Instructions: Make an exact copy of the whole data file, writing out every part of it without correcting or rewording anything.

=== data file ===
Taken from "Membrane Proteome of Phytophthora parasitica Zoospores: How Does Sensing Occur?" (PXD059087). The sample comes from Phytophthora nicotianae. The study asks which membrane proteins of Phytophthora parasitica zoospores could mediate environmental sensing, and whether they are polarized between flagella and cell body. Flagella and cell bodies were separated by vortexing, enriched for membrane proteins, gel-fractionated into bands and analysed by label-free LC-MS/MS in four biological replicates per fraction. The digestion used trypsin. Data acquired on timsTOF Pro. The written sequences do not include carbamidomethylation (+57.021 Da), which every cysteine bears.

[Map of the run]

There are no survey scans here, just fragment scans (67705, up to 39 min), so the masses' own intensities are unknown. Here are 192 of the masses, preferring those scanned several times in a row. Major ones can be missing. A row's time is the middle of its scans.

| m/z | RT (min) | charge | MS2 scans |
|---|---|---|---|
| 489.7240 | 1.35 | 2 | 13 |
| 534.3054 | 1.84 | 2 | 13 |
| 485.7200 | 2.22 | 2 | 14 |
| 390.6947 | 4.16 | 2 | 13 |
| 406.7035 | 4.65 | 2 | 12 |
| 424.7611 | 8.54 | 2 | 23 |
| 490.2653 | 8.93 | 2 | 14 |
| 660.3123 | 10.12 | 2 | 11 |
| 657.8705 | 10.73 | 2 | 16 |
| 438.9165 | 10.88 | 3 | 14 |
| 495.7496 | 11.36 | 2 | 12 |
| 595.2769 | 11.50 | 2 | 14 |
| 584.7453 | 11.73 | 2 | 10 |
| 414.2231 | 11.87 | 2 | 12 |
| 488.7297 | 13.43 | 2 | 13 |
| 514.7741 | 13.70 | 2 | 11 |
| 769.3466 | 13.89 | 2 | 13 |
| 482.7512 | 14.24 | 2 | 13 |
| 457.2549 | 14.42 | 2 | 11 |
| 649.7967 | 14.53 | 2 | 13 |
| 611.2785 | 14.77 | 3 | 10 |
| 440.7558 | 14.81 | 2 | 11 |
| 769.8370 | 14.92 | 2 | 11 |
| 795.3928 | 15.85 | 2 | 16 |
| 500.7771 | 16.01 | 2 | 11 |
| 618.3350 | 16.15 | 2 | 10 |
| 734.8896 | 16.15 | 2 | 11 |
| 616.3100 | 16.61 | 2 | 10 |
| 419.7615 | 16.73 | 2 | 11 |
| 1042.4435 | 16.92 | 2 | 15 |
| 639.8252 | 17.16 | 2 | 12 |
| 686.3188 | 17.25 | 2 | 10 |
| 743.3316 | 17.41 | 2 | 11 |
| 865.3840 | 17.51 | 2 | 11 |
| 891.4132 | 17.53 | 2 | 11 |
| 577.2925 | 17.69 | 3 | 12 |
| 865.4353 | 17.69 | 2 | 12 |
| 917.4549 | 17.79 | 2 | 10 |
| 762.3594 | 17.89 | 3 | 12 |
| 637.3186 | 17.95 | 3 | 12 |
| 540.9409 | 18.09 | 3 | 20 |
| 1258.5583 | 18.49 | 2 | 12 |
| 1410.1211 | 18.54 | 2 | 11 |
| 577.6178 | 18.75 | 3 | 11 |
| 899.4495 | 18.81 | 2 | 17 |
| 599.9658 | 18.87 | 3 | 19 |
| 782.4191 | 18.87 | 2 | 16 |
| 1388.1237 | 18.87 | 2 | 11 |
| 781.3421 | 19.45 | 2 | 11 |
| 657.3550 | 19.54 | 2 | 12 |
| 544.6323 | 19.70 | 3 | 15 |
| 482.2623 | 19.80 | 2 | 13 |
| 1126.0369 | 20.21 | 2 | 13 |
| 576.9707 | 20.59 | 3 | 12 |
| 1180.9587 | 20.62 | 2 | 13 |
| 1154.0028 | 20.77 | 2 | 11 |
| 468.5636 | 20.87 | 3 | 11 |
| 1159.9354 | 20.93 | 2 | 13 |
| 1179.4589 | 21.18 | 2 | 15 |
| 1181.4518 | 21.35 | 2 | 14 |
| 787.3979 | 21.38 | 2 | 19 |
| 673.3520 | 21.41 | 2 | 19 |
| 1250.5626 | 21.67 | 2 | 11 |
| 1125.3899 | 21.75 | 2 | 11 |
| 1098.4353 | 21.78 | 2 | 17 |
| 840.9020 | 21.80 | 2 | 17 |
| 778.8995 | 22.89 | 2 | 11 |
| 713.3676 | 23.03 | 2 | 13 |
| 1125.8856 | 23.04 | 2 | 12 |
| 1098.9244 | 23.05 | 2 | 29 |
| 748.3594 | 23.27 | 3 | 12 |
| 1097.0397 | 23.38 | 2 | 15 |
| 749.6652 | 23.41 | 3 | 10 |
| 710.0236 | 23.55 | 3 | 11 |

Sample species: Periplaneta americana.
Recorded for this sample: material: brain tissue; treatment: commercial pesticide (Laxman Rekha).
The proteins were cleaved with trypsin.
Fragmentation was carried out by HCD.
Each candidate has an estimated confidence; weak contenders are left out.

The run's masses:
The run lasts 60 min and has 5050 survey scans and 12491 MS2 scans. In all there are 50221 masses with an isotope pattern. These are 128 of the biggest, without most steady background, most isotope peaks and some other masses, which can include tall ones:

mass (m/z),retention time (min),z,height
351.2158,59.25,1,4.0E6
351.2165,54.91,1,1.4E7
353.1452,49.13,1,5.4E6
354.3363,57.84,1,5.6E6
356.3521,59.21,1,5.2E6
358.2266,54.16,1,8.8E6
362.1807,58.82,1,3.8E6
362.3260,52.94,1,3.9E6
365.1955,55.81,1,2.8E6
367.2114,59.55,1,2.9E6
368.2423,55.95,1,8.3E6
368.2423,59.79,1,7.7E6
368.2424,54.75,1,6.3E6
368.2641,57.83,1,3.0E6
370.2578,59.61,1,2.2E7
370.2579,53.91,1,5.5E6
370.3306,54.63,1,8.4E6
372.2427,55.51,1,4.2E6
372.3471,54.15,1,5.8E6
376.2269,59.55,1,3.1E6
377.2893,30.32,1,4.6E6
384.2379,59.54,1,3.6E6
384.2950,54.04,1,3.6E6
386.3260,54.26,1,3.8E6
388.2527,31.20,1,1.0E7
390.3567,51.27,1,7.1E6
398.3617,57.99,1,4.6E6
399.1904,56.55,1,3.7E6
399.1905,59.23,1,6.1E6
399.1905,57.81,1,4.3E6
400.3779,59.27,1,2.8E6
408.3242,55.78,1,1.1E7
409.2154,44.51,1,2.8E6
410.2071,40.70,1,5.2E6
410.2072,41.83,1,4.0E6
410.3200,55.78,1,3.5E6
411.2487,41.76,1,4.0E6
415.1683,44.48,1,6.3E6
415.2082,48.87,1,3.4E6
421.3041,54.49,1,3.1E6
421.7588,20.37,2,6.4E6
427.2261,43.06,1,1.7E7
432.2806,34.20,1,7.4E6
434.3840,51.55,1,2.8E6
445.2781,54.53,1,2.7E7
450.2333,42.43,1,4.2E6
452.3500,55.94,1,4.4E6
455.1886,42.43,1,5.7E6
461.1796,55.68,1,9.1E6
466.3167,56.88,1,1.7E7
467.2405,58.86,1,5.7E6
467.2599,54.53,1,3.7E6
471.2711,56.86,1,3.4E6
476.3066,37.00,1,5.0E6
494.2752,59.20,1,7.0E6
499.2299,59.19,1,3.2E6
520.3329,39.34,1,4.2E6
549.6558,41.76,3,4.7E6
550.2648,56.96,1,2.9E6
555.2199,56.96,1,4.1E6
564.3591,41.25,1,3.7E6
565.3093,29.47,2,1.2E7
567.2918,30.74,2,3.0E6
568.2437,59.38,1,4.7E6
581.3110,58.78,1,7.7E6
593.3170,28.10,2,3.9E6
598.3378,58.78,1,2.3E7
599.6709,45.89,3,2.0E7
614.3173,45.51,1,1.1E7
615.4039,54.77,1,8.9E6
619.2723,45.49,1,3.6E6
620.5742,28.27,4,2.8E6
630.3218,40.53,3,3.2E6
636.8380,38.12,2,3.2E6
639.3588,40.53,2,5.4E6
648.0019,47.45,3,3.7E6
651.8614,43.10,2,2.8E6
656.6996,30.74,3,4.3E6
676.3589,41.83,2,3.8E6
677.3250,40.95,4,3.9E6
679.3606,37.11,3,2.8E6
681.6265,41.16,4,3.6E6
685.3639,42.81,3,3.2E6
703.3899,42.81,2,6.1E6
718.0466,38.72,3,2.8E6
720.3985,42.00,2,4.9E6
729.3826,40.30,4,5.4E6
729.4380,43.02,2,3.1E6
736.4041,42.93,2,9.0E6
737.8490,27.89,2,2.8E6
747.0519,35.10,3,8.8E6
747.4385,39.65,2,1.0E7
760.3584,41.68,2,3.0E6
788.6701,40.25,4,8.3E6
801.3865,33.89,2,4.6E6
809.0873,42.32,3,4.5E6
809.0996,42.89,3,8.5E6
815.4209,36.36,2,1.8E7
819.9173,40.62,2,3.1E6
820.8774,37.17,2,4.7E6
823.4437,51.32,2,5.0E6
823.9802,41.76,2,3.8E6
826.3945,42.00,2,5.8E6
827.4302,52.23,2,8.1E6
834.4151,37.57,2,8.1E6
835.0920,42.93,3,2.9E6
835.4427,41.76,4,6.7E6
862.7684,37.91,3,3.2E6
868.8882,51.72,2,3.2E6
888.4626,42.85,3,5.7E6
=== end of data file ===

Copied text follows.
Taken from "Membrane Proteome of Phytophthora parasitica Zoospores: How Does Sensing Occur?" (PXD059087). The sample comes from Phytophthora nicotianae. The study asks which membrane proteins of Phytophthora parasitica zoospores could mediate environmental sensing, and whether they are polarized between flagella and cell body. Flagella and cell bodies were separated by vortexing, enriched for membrane proteins, gel-fractionated into bands and analysed by label-free LC-MS/MS in four biological replicates per fraction. The digestion used trypsin. Data acquired on timsTOF Pro. The written sequences do not include carbamidomethylation (+57.021 Da), which every cysteine bears.

[Map of the run]

There are no survey scans here, just fragment scans (67705, up to 39 min), so the masses' own intensities are unknown. Here are 192 of the masses, preferring those scanned several times in a row. Major ones can be missing. A row's time is the middle of its scans.

| m/z | RT (min) | charge | MS2 scans |
|---|---|---|---|
| 489.7240 | 1.35 | 2 | 13 |
| 534.3054 | 1.84 | 2 | 13 |
| 485.7200 | 2.22 | 2 | 14 |
| 390.6947 | 4.16 | 2 | 13 |
| 406.7035 | 4.65 | 2 | 12 |
| 424.7611 | 8.54 | 2 | 23 |
| 490.2653 | 8.93 | 2 | 14 |
| 660.3123 | 10.12 | 2 | 11 |
| 657.8705 | 10.73 | 2 | 16 |
| 438.9165 | 10.88 | 3 | 14 |
| 495.7496 | 11.36 | 2 | 12 |
| 595.2769 | 11.50 | 2 | 14 |
| 584.7453 | 11.73 | 2 | 10 |
| 414.2231 | 11.87 | 2 | 12 |
| 488.7297 | 13.43 | 2 | 13 |
| 514.7741 | 13.70 | 2 | 11 |
| 769.3466 | 13.89 | 2 | 13 |
| 482.7512 | 14.24 | 2 | 13 |
| 457.2549 | 14.42 | 2 | 11 |
| 649.7967 | 14.53 | 2 | 13 |
| 611.2785 | 14.77 | 3 | 10 |
| 440.7558 | 14.81 | 2 | 11 |
| 769.8370 | 14.92 | 2 | 11 |
| 795.3928 | 15.85 | 2 | 16 |
| 500.7771 | 16.01 | 2 | 11 |
| 618.3350 | 16.15 | 2 | 10 |
| 734.8896 | 16.15 | 2 | 11 |
| 616.3100 | 16.61 | 2 | 10 |
| 419.7615 | 16.73 | 2 | 11 |
| 1042.4435 | 16.92 | 2 | 15 |
| 639.8252 | 17.16 | 2 | 12 |
| 686.3188 | 17.25 | 2 | 10 |
| 743.3316 | 17.41 | 2 | 11 |
| 865.3840 | 17.51 | 2 | 11 |
| 891.4132 | 17.53 | 2 | 11 |
| 577.2925 | 17.69 | 3 | 12 |
| 865.4353 | 17.69 | 2 | 12 |
| 917.4549 | 17.79 | 2 | 10 |
| 762.3594 | 17.89 | 3 | 12 |
| 637.3186 | 17.95 | 3 | 12 |
| 540.9409 | 18.09 | 3 | 20 |
| 1258.5583 | 18.49 | 2 | 12 |
| 1410.1211 | 18.54 | 2 | 11 |
| 577.6178 | 18.75 | 3 | 11 |
| 899.4495 | 18.81 | 2 | 17 |
| 599.9658 | 18.87 | 3 | 19 |
| 782.4191 | 18.87 | 2 | 16 |
| 1388.1237 | 18.87 | 2 | 11 |
| 781.3421 | 19.45 | 2 | 11 |
| 657.3550 | 19.54 | 2 | 12 |
| 544.6323 | 19.70 | 3 | 15 |
| 482.2623 | 19.80 | 2 | 13 |
| 1126.0369 | 20.21 | 2 | 13 |
| 576.9707 | 20.59 | 3 | 12 |
| 1180.9587 | 20.62 | 2 | 13 |
| 1154.0028 | 20.77 | 2 | 11 |
| 468.5636 | 20.87 | 3 | 11 |
| 1159.9354 | 20.93 | 2 | 13 |
| 1179.4589 | 21.18 | 2 | 15 |
| 1181.4518 | 21.35 | 2 | 14 |
| 787.3979 | 21.38 | 2 | 19 |
| 673.3520 | 21.41 | 2 | 19 |
| 1250.5626 | 21.67 | 2 | 11 |
| 1125.3899 | 21.75 | 2 | 11 |
| 1098.4353 | 21.78 | 2 | 17 |
| 840.9020 | 21.80 | 2 | 17 |
| 778.8995 | 22.89 | 2 | 11 |
| 713.3676 | 23.03 | 2 | 13 |
| 1125.8856 | 23.04 | 2 | 12 |
| 1098.9244 | 23.05 | 2 | 29 |
| 748.3594 | 23.27 | 3 | 12 |
| 1097.0397 | 23.38 | 2 | 15 |
| 749.6652 | 23.41 | 3 | 10 |
| 710.0236 | 23.55 | 3 | 11 |

Sample species: Periplaneta americana.
Recorded for this sample: material: brain tissue; treatment: commercial pesticide (Laxman Rekha).
The proteins were cleaved with trypsin.
Fragmentation was carried out by HCD.
Each candidate has an estimated confidence; weak contenders are left out.

The run's masses:
The run lasts 60 min and has 5050 survey scans and 12491 MS2 scans. In all there are 50221 masses with an isotope pattern. These are 128 of the biggest, without most steady background, most isotope peaks and some other masses, which can include tall ones:

mass (m/z),retention time (min),z,height
351.2158,59.25,1,4.0E6
351.2165,54.91,1,1.4E7
353.1452,49.13,1,5.4E6
354.3363,57.84,1,5.6E6
356.3521,59.21,1,5.2E6
358.2266,54.16,1,8.8E6
362.1807,58.82,1,3.8E6
362.3260,52.94,1,3.9E6
365.1955,55.81,1,2.8E6
367.2114,59.55,1,2.9E6
368.2423,55.95,1,8.3E6
368.2423,59.79,1,7.7E6
368.2424,54.75,1,6.3E6
368.2641,57.83,1,3.0E6
370.2578,59.61,1,2.2E7
370.2579,53.91,1,5.5E6
370.3306,54.63,1,8.4E6
372.2427,55.51,1,4.2E6
372.3471,54.15,1,5.8E6
376.2269,59.55,1,3.1E6
377.2893,30.32,1,4.6E6
384.2379,59.54,1,3.6E6
384.2950,54.04,1,3.6E6
386.3260,54.26,1,3.8E6
388.2527,31.20,1,1.0E7
390.3567,51.27,1,7.1E6
398.3617,57.99,1,4.6E6
399.1904,56.55,1,3.7E6
399.1905,59.23,1,6.1E6
399.1905,57.81,1,4.3E6
400.3779,59.27,1,2.8E6
408.3242,55.78,1,1.1E7
409.2154,44.51,1,2.8E6
410.2071,40.70,1,5.2E6
410.2072,41.83,1,4.0E6
410.3200,55.78,1,3.5E6
411.2487,41.76,1,4.0E6
415.1683,44.48,1,6.3E6
415.2082,48.87,1,3.4E6
421.3041,54.49,1,3.1E6
421.7588,20.37,2,6.4E6
427.2261,43.06,1,1.7E7
432.2806,34.20,1,7.4E6
434.3840,51.55,1,2.8E6
445.2781,54.53,1,2.7E7
450.2333,42.43,1,4.2E6
452.3500,55.94,1,4.4E6
455.1886,42.43,1,5.7E6
461.1796,55.68,1,9.1E6
466.3167,56.88,1,1.7E7
467.2405,58.86,1,5.7E6
467.2599,54.53,1,3.7E6
471.2711,56.86,1,3.4E6
476.3066,37.00,1,5.0E6
494.2752,59.20,1,7.0E6
499.2299,59.19,1,3.2E6
520.3329,39.34,1,4.2E6
549.6558,41.76,3,4.7E6
550.2648,56.96,1,2.9E6
555.2199,56.96,1,4.1E6
564.3591,41.25,1,3.7E6
565.3093,29.47,2,1.2E7
567.2918,30.74,2,3.0E6
568.2437,59.38,1,4.7E6
581.3110,58.78,1,7.7E6
593.3170,28.10,2,3.9E6
598.3378,58.78,1,2.3E7
599.6709,45.89,3,2.0E7
614.3173,45.51,1,1.1E7
615.4039,54.77,1,8.9E6
619.2723,45.49,1,3.6E6
620.5742,28.27,4,2.8E6
630.3218,40.53,3,3.2E6
636.8380,38.12,2,3.2E6
639.3588,40.53,2,5.4E6
648.0019,47.45,3,3.7E6
651.8614,43.10,2,2.8E6
656.6996,30.74,3,4.3E6
676.3589,41.83,2,3.8E6
677.3250,40.95,4,3.9E6
679.3606,37.11,3,2.8E6
681.6265,41.16,4,3.6E6
685.3639,42.81,3,3.2E6
703.3899,42.81,2,6.1E6
718.0466,38.72,3,2.8E6
720.3985,42.00,2,4.9E6
729.3826,40.30,4,5.4E6
729.4380,43.02,2,3.1E6
736.4041,42.93,2,9.0E6
737.8490,27.89,2,2.8E6
747.0519,35.10,3,8.8E6
747.4385,39.65,2,1.0E7
760.3584,41.68,2,3.0E6
788.6701,40.25,4,8.3E6
801.3865,33.89,2,4.6E6
809.0873,42.32,3,4.5E6
809.0996,42.89,3,8.5E6
815.4209,36.36,2,1.8E7
819.9173,40.62,2,3.1E6
820.8774,37.17,2,4.7E6
823.4437,51.32,2,5.0E6
823.9802,41.76,2,3.8E6
826.3945,42.00,2,5.8E6
827.4302,52.23,2,8.1E6
834.4151,37.57,2,8.1E6
835.0920,42.93,3,2.9E6
835.4427,41.76,4,6.7E6
862.7684,37.91,3,3.2E6
868.8882,51.72,2,3.2E6
888.4626,42.85,3,5.7E6